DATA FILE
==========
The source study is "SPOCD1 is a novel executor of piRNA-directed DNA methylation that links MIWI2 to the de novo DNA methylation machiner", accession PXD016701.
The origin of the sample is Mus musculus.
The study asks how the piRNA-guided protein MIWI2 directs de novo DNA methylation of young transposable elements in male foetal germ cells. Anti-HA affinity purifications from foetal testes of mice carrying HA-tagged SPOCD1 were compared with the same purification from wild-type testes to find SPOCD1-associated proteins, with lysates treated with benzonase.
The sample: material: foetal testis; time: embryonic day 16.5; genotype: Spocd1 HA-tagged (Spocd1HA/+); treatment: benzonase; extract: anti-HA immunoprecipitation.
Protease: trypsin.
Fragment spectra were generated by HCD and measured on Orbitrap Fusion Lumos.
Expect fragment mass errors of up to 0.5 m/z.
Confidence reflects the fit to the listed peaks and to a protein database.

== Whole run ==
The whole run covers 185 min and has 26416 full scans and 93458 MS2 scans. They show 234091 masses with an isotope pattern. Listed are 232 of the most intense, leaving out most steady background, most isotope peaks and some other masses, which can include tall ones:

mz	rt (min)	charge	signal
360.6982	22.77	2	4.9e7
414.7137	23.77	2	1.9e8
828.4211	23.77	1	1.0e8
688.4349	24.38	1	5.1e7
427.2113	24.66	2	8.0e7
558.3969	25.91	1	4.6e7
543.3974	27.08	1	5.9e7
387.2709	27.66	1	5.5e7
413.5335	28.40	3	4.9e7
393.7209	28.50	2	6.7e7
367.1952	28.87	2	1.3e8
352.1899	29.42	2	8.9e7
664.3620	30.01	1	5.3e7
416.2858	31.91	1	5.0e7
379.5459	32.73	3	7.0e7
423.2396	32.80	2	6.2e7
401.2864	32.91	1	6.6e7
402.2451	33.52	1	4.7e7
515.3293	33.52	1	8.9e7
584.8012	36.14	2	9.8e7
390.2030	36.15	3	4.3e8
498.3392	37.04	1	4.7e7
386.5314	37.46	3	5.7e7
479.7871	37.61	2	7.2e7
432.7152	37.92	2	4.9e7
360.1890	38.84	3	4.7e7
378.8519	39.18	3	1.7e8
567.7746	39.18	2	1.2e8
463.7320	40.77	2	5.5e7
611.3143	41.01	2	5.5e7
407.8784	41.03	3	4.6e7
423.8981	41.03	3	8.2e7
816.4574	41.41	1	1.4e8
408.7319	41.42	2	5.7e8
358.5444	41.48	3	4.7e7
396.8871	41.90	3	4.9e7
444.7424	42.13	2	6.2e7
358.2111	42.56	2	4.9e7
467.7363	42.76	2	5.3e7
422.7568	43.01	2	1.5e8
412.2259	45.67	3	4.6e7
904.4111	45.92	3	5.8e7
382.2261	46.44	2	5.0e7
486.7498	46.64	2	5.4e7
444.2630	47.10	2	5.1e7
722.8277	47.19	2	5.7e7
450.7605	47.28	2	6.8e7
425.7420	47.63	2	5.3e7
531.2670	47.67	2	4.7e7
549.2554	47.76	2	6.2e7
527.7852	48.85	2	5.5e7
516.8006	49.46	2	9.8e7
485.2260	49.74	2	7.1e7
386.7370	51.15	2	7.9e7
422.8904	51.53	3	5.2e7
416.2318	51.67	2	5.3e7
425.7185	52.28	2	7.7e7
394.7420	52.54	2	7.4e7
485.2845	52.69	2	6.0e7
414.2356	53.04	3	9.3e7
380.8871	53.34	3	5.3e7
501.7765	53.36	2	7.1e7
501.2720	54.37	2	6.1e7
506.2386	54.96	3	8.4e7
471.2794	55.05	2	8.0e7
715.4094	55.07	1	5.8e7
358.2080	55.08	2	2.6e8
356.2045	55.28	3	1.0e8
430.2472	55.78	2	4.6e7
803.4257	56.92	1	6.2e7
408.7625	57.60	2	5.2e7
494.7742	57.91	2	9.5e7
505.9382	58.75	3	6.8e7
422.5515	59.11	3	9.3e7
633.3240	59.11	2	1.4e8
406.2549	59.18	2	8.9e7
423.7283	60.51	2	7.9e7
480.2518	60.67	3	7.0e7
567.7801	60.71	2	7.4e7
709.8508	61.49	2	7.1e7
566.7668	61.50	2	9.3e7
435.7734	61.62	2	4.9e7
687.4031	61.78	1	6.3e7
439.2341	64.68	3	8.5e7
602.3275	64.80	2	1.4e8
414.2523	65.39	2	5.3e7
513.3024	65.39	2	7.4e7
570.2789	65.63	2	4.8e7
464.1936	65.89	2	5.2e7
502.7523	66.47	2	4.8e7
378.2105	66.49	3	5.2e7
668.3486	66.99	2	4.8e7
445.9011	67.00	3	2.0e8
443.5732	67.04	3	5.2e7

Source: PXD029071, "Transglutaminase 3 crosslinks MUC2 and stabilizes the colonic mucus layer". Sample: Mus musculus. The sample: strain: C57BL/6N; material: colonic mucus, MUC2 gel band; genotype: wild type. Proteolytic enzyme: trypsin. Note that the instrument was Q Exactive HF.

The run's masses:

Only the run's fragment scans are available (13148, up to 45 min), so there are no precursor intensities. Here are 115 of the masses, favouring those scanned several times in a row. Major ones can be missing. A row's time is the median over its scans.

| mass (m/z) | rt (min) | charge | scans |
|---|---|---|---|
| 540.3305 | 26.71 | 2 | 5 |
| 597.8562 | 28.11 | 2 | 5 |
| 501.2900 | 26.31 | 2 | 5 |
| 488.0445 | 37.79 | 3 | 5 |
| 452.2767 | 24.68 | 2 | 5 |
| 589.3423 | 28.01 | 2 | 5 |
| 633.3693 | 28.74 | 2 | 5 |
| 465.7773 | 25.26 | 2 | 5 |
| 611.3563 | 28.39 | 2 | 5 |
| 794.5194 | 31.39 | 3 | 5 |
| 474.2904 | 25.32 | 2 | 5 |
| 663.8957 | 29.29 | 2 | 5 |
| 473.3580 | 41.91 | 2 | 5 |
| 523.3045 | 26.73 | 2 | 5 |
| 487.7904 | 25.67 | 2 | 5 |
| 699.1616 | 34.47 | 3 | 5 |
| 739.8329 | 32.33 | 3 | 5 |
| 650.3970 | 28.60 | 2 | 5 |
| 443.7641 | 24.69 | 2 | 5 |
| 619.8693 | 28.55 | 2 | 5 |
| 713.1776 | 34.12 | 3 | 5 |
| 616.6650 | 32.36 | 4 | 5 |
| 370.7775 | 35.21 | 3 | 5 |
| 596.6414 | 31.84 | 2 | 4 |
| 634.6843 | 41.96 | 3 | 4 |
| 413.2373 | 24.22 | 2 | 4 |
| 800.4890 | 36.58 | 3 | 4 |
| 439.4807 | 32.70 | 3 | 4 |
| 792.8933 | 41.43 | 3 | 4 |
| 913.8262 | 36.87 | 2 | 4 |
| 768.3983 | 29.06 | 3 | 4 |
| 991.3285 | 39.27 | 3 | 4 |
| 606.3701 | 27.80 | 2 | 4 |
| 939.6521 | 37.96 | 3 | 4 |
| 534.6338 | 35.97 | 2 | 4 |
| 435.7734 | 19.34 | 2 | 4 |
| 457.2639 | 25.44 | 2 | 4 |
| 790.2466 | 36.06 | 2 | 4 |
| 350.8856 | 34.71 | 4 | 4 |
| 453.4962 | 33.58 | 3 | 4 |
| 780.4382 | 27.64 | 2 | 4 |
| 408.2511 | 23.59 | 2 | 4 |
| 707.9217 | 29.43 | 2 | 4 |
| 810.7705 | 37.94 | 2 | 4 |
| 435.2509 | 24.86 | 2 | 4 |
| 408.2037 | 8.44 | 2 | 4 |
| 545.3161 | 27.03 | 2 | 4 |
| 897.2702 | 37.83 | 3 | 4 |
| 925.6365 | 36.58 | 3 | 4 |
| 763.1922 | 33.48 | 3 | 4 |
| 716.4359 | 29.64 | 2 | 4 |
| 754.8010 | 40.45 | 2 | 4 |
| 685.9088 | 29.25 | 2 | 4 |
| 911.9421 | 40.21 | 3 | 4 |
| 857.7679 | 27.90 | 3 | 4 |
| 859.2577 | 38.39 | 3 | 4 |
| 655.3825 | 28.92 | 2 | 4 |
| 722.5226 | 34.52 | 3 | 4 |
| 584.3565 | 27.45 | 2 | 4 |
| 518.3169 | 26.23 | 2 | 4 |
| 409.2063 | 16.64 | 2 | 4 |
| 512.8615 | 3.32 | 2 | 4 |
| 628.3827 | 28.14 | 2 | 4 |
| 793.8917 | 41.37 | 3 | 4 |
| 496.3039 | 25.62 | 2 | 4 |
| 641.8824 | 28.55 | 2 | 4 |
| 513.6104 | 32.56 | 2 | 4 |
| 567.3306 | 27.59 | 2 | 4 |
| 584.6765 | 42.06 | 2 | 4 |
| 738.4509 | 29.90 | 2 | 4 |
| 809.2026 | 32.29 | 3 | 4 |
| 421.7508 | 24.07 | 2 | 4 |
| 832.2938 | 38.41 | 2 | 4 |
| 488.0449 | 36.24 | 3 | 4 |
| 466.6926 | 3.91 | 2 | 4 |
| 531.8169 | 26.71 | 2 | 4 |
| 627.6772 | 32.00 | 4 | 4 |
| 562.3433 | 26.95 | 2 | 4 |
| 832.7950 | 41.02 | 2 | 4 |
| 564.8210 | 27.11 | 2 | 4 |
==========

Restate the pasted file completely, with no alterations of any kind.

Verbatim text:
The source study is "SPOCD1 is a novel executor of piRNA-directed DNA methylation that links MIWI2 to the de novo DNA methylation machiner", accession PXD016701.
The origin of the sample is Mus musculus.
The study asks how the piRNA-guided protein MIWI2 directs de novo DNA methylation of young transposable elements in male foetal germ cells. Anti-HA affinity purifications from foetal testes of mice carrying HA-tagged SPOCD1 were compared with the same purification from wild-type testes to find SPOCD1-associated proteins, with lysates treated with benzonase.
The sample: material: foetal testis; time: embryonic day 16.5; genotype: Spocd1 HA-tagged (Spocd1HA/+); treatment: benzonase; extract: anti-HA immunoprecipitation.
Protease: trypsin.
Fragment spectra were generated by HCD and measured on Orbitrap Fusion Lumos.
Expect fragment mass errors of up to 0.5 m/z.
Confidence reflects the fit to the listed peaks and to a protein database.

== Whole run ==
The whole run covers 185 min and has 26416 full scans and 93458 MS2 scans. They show 234091 masses with an isotope pattern. Listed are 232 of the most intense, leaving out most steady background, most isotope peaks and some other masses, which can include tall ones:

mz	rt (min)	charge	signal
360.6982	22.77	2	4.9e7
414.7137	23.77	2	1.9e8
828.4211	23.77	1	1.0e8
688.4349	24.38	1	5.1e7
427.2113	24.66	2	8.0e7
558.3969	25.91	1	4.6e7
543.3974	27.08	1	5.9e7
387.2709	27.66	1	5.5e7
413.5335	28.40	3	4.9e7
393.7209	28.50	2	6.7e7
367.1952	28.87	2	1.3e8
352.1899	29.42	2	8.9e7
664.3620	30.01	1	5.3e7
416.2858	31.91	1	5.0e7
379.5459	32.73	3	7.0e7
423.2396	32.80	2	6.2e7
401.2864	32.91	1	6.6e7
402.2451	33.52	1	4.7e7
515.3293	33.52	1	8.9e7
584.8012	36.14	2	9.8e7
390.2030	36.15	3	4.3e8
498.3392	37.04	1	4.7e7
386.5314	37.46	3	5.7e7
479.7871	37.61	2	7.2e7
432.7152	37.92	2	4.9e7
360.1890	38.84	3	4.7e7
378.8519	39.18	3	1.7e8
567.7746	39.18	2	1.2e8
463.7320	40.77	2	5.5e7
611.3143	41.01	2	5.5e7
407.8784	41.03	3	4.6e7
423.8981	41.03	3	8.2e7
816.4574	41.41	1	1.4e8
408.7319	41.42	2	5.7e8
358.5444	41.48	3	4.7e7
396.8871	41.90	3	4.9e7
444.7424	42.13	2	6.2e7
358.2111	42.56	2	4.9e7
467.7363	42.76	2	5.3e7
422.7568	43.01	2	1.5e8
412.2259	45.67	3	4.6e7
904.4111	45.92	3	5.8e7
382.2261	46.44	2	5.0e7
486.7498	46.64	2	5.4e7
444.2630	47.10	2	5.1e7
722.8277	47.19	2	5.7e7
450.7605	47.28	2	6.8e7
425.7420	47.63	2	5.3e7
531.2670	47.67	2	4.7e7
549.2554	47.76	2	6.2e7
527.7852	48.85	2	5.5e7
516.8006	49.46	2	9.8e7
485.2260	49.74	2	7.1e7
386.7370	51.15	2	7.9e7
422.8904	51.53	3	5.2e7
416.2318	51.67	2	5.3e7
425.7185	52.28	2	7.7e7
394.7420	52.54	2	7.4e7
485.2845	52.69	2	6.0e7
414.2356	53.04	3	9.3e7
380.8871	53.34	3	5.3e7
501.7765	53.36	2	7.1e7
501.2720	54.37	2	6.1e7
506.2386	54.96	3	8.4e7
471.2794	55.05	2	8.0e7
715.4094	55.07	1	5.8e7
358.2080	55.08	2	2.6e8
356.2045	55.28	3	1.0e8
430.2472	55.78	2	4.6e7
803.4257	56.92	1	6.2e7
408.7625	57.60	2	5.2e7
494.7742	57.91	2	9.5e7
505.9382	58.75	3	6.8e7
422.5515	59.11	3	9.3e7
633.3240	59.11	2	1.4e8
406.2549	59.18	2	8.9e7
423.7283	60.51	2	7.9e7
480.2518	60.67	3	7.0e7
567.7801	60.71	2	7.4e7
709.8508	61.49	2	7.1e7
566.7668	61.50	2	9.3e7
435.7734	61.62	2	4.9e7
687.4031	61.78	1	6.3e7
439.2341	64.68	3	8.5e7
602.3275	64.80	2	1.4e8
414.2523	65.39	2	5.3e7
513.3024	65.39	2	7.4e7
570.2789	65.63	2	4.8e7
464.1936	65.89	2	5.2e7
502.7523	66.47	2	4.8e7
378.2105	66.49	3	5.2e7
668.3486	66.99	2	4.8e7
445.9011	67.00	3	2.0e8
443.5732	67.04	3	5.2e7

Source: PXD029071, "Transglutaminase 3 crosslinks MUC2 and stabilizes the colonic mucus layer". Sample: Mus musculus. The sample: strain: C57BL/6N; material: colonic mucus, MUC2 gel band; genotype: wild type. Proteolytic enzyme: trypsin. Note that the instrument was Q Exactive HF.

The run's masses:

Only the run's fragment scans are available (13148, up to 45 min), so there are no precursor intensities. Here are 115 of the masses, favouring those scanned several times in a row. Major ones can be missing. A row's time is the median over its scans.

| mass (m/z) | rt (min) | charge | scans |
|---|---|---|---|
| 540.3305 | 26.71 | 2 | 5 |
| 597.8562 | 28.11 | 2 | 5 |
| 501.2900 | 26.31 | 2 | 5 |
| 488.0445 | 37.79 | 3 | 5 |
| 452.2767 | 24.68 | 2 | 5 |
| 589.3423 | 28.01 | 2 | 5 |
| 633.3693 | 28.74 | 2 | 5 |
| 465.7773 | 25.26 | 2 | 5 |
| 611.3563 | 28.39 | 2 | 5 |
| 794.5194 | 31.39 | 3 | 5 |
| 474.2904 | 25.32 | 2 | 5 |
| 663.8957 | 29.29 | 2 | 5 |
| 473.3580 | 41.91 | 2 | 5 |
| 523.3045 | 26.73 | 2 | 5 |
| 487.7904 | 25.67 | 2 | 5 |
| 699.1616 | 34.47 | 3 | 5 |
| 739.8329 | 32.33 | 3 | 5 |
| 650.3970 | 28.60 | 2 | 5 |
| 443.7641 | 24.69 | 2 | 5 |
| 619.8693 | 28.55 | 2 | 5 |
| 713.1776 | 34.12 | 3 | 5 |
| 616.6650 | 32.36 | 4 | 5 |
| 370.7775 | 35.21 | 3 | 5 |
| 596.6414 | 31.84 | 2 | 4 |
| 634.6843 | 41.96 | 3 | 4 |
| 413.2373 | 24.22 | 2 | 4 |
| 800.4890 | 36.58 | 3 | 4 |
| 439.4807 | 32.70 | 3 | 4 |
| 792.8933 | 41.43 | 3 | 4 |
| 913.8262 | 36.87 | 2 | 4 |
| 768.3983 | 29.06 | 3 | 4 |
| 991.3285 | 39.27 | 3 | 4 |
| 606.3701 | 27.80 | 2 | 4 |
| 939.6521 | 37.96 | 3 | 4 |
| 534.6338 | 35.97 | 2 | 4 |
| 435.7734 | 19.34 | 2 | 4 |
| 457.2639 | 25.44 | 2 | 4 |
| 790.2466 | 36.06 | 2 | 4 |
| 350.8856 | 34.71 | 4 | 4 |
| 453.4962 | 33.58 | 3 | 4 |
| 780.4382 | 27.64 | 2 | 4 |
| 408.2511 | 23.59 | 2 | 4 |
| 707.9217 | 29.43 | 2 | 4 |
| 810.7705 | 37.94 | 2 | 4 |
| 435.2509 | 24.86 | 2 | 4 |
| 408.2037 | 8.44 | 2 | 4 |
| 545.3161 | 27.03 | 2 | 4 |
| 897.2702 | 37.83 | 3 | 4 |
| 925.6365 | 36.58 | 3 | 4 |
| 763.1922 | 33.48 | 3 | 4 |
| 716.4359 | 29.64 | 2 | 4 |
| 754.8010 | 40.45 | 2 | 4 |
| 685.9088 | 29.25 | 2 | 4 |
| 911.9421 | 40.21 | 3 | 4 |
| 857.7679 | 27.90 | 3 | 4 |
| 859.2577 | 38.39 | 3 | 4 |
| 655.3825 | 28.92 | 2 | 4 |
| 722.5226 | 34.52 | 3 | 4 |
| 584.3565 | 27.45 | 2 | 4 |
| 518.3169 | 26.23 | 2 | 4 |
| 409.2063 | 16.64 | 2 | 4 |
| 512.8615 | 3.32 | 2 | 4 |
| 628.3827 | 28.14 | 2 | 4 |
| 793.8917 | 41.37 | 3 | 4 |
| 496.3039 | 25.62 | 2 | 4 |
| 641.8824 | 28.55 | 2 | 4 |
| 513.6104 | 32.56 | 2 | 4 |
| 567.3306 | 27.59 | 2 | 4 |
| 584.6765 | 42.06 | 2 | 4 |
| 738.4509 | 29.90 | 2 | 4 |
| 809.2026 | 32.29 | 3 | 4 |
| 421.7508 | 24.07 | 2 | 4 |
| 832.2938 | 38.41 | 2 | 4 |
| 488.0449 | 36.24 | 3 | 4 |
| 466.6926 | 3.91 | 2 | 4 |
| 531.8169 | 26.71 | 2 | 4 |
| 627.6772 | 32.00 | 4 | 4 |
| 562.3433 | 26.95 | 2 | 4 |
| 832.7950 | 41.02 | 2 | 4 |
| 564.8210 | 27.11 | 2 | 4 |